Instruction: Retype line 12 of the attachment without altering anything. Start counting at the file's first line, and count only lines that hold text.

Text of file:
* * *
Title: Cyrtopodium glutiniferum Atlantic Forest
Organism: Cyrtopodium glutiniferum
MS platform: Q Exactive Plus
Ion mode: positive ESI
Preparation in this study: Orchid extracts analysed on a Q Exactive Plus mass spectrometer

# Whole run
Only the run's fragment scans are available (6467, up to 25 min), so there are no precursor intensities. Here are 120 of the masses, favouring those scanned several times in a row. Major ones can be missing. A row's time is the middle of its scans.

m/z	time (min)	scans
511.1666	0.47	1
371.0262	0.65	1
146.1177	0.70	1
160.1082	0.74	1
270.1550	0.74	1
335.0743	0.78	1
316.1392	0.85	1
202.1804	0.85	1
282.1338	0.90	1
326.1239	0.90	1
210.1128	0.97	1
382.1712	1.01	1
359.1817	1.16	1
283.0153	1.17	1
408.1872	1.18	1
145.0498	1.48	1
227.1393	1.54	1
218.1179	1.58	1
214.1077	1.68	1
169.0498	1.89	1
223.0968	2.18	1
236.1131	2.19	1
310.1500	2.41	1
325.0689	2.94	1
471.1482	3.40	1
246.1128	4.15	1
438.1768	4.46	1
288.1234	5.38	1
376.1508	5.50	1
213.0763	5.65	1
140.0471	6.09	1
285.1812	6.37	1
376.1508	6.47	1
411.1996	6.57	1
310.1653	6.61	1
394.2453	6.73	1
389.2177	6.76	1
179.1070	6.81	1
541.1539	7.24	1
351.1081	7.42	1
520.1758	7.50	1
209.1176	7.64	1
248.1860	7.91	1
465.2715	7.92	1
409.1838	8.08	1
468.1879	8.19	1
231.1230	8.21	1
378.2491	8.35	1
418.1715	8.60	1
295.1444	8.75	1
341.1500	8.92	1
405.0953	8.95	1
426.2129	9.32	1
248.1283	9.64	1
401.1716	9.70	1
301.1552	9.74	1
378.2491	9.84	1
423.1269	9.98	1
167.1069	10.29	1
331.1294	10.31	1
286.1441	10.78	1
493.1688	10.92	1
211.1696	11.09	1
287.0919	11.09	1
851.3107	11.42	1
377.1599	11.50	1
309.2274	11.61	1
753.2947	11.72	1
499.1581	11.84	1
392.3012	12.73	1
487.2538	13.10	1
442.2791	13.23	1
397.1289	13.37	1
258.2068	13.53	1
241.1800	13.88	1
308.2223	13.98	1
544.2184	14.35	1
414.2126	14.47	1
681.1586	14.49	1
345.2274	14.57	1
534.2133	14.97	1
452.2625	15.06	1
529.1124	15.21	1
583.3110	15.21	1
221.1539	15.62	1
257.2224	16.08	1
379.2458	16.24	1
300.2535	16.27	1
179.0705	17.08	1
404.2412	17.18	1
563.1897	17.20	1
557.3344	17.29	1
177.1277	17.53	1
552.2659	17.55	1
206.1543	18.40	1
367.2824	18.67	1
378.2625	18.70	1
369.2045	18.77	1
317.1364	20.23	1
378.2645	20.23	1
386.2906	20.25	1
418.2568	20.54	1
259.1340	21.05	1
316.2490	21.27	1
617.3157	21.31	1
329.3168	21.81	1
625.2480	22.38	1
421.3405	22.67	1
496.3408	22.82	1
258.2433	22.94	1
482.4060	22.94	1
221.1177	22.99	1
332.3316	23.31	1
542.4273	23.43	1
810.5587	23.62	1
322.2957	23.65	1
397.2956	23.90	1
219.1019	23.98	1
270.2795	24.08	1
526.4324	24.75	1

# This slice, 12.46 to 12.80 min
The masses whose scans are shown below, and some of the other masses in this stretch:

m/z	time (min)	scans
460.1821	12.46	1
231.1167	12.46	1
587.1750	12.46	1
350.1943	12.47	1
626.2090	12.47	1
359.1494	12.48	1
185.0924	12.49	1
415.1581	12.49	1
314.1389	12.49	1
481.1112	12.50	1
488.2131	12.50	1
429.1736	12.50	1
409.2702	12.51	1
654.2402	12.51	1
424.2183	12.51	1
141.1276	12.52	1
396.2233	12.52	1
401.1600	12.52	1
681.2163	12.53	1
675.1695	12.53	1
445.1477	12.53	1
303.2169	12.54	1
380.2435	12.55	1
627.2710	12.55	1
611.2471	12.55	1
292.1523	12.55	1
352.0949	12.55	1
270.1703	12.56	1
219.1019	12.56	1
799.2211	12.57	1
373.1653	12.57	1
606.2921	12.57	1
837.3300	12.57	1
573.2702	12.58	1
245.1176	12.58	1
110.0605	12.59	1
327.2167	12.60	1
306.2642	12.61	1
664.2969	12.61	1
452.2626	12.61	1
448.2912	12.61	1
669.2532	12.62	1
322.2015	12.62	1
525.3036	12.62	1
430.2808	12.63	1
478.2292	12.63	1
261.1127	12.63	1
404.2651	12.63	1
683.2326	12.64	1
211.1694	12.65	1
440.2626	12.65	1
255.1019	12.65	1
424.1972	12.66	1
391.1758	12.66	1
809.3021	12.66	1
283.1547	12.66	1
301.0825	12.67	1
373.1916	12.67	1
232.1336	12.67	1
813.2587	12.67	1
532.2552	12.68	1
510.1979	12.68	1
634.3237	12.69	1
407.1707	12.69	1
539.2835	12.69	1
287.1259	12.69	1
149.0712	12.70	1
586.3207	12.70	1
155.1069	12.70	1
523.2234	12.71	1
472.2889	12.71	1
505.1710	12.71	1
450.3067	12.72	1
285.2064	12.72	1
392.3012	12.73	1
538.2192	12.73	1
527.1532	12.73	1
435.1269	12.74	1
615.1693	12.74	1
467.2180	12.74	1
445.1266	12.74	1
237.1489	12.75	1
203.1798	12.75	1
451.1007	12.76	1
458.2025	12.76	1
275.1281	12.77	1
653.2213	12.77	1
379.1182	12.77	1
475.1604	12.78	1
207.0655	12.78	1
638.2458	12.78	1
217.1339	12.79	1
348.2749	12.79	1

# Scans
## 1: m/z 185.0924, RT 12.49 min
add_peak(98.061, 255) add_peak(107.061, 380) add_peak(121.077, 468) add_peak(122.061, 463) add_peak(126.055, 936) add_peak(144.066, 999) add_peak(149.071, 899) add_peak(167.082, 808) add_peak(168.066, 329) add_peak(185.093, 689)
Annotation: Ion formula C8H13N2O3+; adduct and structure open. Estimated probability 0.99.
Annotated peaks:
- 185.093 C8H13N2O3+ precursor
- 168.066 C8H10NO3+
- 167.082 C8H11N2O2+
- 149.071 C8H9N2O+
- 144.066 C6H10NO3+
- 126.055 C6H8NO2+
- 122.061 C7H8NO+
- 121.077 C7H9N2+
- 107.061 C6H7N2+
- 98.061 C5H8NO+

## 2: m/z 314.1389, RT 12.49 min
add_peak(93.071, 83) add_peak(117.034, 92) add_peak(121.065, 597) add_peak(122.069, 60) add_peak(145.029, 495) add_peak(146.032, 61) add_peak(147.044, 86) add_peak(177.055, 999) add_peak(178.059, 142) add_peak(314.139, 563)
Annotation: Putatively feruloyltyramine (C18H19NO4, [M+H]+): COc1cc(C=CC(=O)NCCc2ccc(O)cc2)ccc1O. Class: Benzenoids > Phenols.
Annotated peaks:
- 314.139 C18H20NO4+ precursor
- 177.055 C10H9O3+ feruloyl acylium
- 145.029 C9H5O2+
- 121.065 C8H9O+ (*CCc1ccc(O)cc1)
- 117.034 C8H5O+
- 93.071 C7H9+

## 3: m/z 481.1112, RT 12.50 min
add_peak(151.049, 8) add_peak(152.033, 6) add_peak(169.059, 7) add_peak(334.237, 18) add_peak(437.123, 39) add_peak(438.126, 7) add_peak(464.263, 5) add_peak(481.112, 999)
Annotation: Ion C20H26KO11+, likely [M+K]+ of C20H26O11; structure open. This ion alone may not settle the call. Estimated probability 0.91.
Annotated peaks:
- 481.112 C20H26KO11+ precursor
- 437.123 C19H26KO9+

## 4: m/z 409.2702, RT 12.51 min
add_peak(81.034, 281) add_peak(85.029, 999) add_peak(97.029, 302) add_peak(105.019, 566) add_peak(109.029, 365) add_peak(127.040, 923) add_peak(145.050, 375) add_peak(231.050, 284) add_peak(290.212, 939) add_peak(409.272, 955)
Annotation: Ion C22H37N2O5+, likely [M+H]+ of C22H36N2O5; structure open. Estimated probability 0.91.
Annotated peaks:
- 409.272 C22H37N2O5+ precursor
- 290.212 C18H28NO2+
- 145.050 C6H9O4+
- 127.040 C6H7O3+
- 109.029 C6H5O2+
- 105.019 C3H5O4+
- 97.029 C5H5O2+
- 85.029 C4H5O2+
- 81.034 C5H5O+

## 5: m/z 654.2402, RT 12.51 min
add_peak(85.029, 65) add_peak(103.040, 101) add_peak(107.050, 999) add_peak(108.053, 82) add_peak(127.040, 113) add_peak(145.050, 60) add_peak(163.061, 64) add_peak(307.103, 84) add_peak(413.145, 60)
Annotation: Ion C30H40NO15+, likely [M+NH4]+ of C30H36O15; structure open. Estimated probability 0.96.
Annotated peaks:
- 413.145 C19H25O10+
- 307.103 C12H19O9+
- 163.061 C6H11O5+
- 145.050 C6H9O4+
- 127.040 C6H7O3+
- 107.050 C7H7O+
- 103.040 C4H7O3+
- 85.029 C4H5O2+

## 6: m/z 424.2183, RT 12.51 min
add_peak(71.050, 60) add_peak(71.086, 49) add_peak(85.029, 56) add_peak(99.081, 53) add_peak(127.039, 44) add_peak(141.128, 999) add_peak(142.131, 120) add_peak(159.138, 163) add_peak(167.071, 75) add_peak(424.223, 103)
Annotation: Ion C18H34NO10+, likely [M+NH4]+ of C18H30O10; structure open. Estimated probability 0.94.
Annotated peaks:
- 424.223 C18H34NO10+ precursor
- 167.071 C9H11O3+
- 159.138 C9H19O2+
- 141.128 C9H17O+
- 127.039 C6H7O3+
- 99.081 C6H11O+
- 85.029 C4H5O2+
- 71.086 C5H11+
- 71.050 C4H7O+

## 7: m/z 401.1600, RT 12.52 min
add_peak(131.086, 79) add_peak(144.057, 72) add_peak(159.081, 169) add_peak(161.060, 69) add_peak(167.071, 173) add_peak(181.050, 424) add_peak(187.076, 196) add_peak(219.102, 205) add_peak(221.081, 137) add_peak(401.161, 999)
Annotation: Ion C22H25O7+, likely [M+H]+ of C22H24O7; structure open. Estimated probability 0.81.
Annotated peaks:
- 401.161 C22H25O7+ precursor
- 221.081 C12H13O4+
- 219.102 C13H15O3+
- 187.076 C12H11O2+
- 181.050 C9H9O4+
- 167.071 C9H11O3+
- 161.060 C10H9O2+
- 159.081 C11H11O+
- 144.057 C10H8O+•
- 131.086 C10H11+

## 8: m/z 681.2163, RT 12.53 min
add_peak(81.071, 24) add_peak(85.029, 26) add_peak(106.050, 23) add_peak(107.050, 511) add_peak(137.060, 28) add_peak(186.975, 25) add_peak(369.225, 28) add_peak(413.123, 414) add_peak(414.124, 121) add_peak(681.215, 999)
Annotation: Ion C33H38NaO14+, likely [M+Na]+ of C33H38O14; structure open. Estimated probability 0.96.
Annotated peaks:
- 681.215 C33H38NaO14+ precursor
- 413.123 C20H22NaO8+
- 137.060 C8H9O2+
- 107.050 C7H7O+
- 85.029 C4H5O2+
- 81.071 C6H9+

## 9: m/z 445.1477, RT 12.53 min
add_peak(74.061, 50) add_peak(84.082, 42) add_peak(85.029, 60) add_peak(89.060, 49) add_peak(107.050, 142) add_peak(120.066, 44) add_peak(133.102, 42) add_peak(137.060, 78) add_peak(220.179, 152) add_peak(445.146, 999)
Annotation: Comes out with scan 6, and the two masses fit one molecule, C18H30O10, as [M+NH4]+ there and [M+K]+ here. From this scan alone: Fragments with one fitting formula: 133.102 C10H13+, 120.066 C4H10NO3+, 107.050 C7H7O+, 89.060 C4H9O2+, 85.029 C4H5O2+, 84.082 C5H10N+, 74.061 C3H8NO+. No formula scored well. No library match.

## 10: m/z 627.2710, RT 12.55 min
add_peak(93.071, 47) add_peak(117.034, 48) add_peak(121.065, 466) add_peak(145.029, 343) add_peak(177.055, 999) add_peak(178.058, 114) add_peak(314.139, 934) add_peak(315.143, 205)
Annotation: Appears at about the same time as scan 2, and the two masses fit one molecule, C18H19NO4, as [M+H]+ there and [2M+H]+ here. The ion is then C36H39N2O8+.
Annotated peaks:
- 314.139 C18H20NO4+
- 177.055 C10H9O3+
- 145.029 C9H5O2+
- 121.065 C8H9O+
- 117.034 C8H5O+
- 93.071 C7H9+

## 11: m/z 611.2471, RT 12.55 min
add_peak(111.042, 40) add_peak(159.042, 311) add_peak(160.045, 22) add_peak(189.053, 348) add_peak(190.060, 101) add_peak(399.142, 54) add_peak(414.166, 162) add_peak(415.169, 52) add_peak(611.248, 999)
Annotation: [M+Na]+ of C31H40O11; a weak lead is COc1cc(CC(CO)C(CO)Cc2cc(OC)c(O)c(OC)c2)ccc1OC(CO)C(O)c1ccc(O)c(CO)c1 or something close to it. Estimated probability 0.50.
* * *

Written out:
160.1082	0.74	1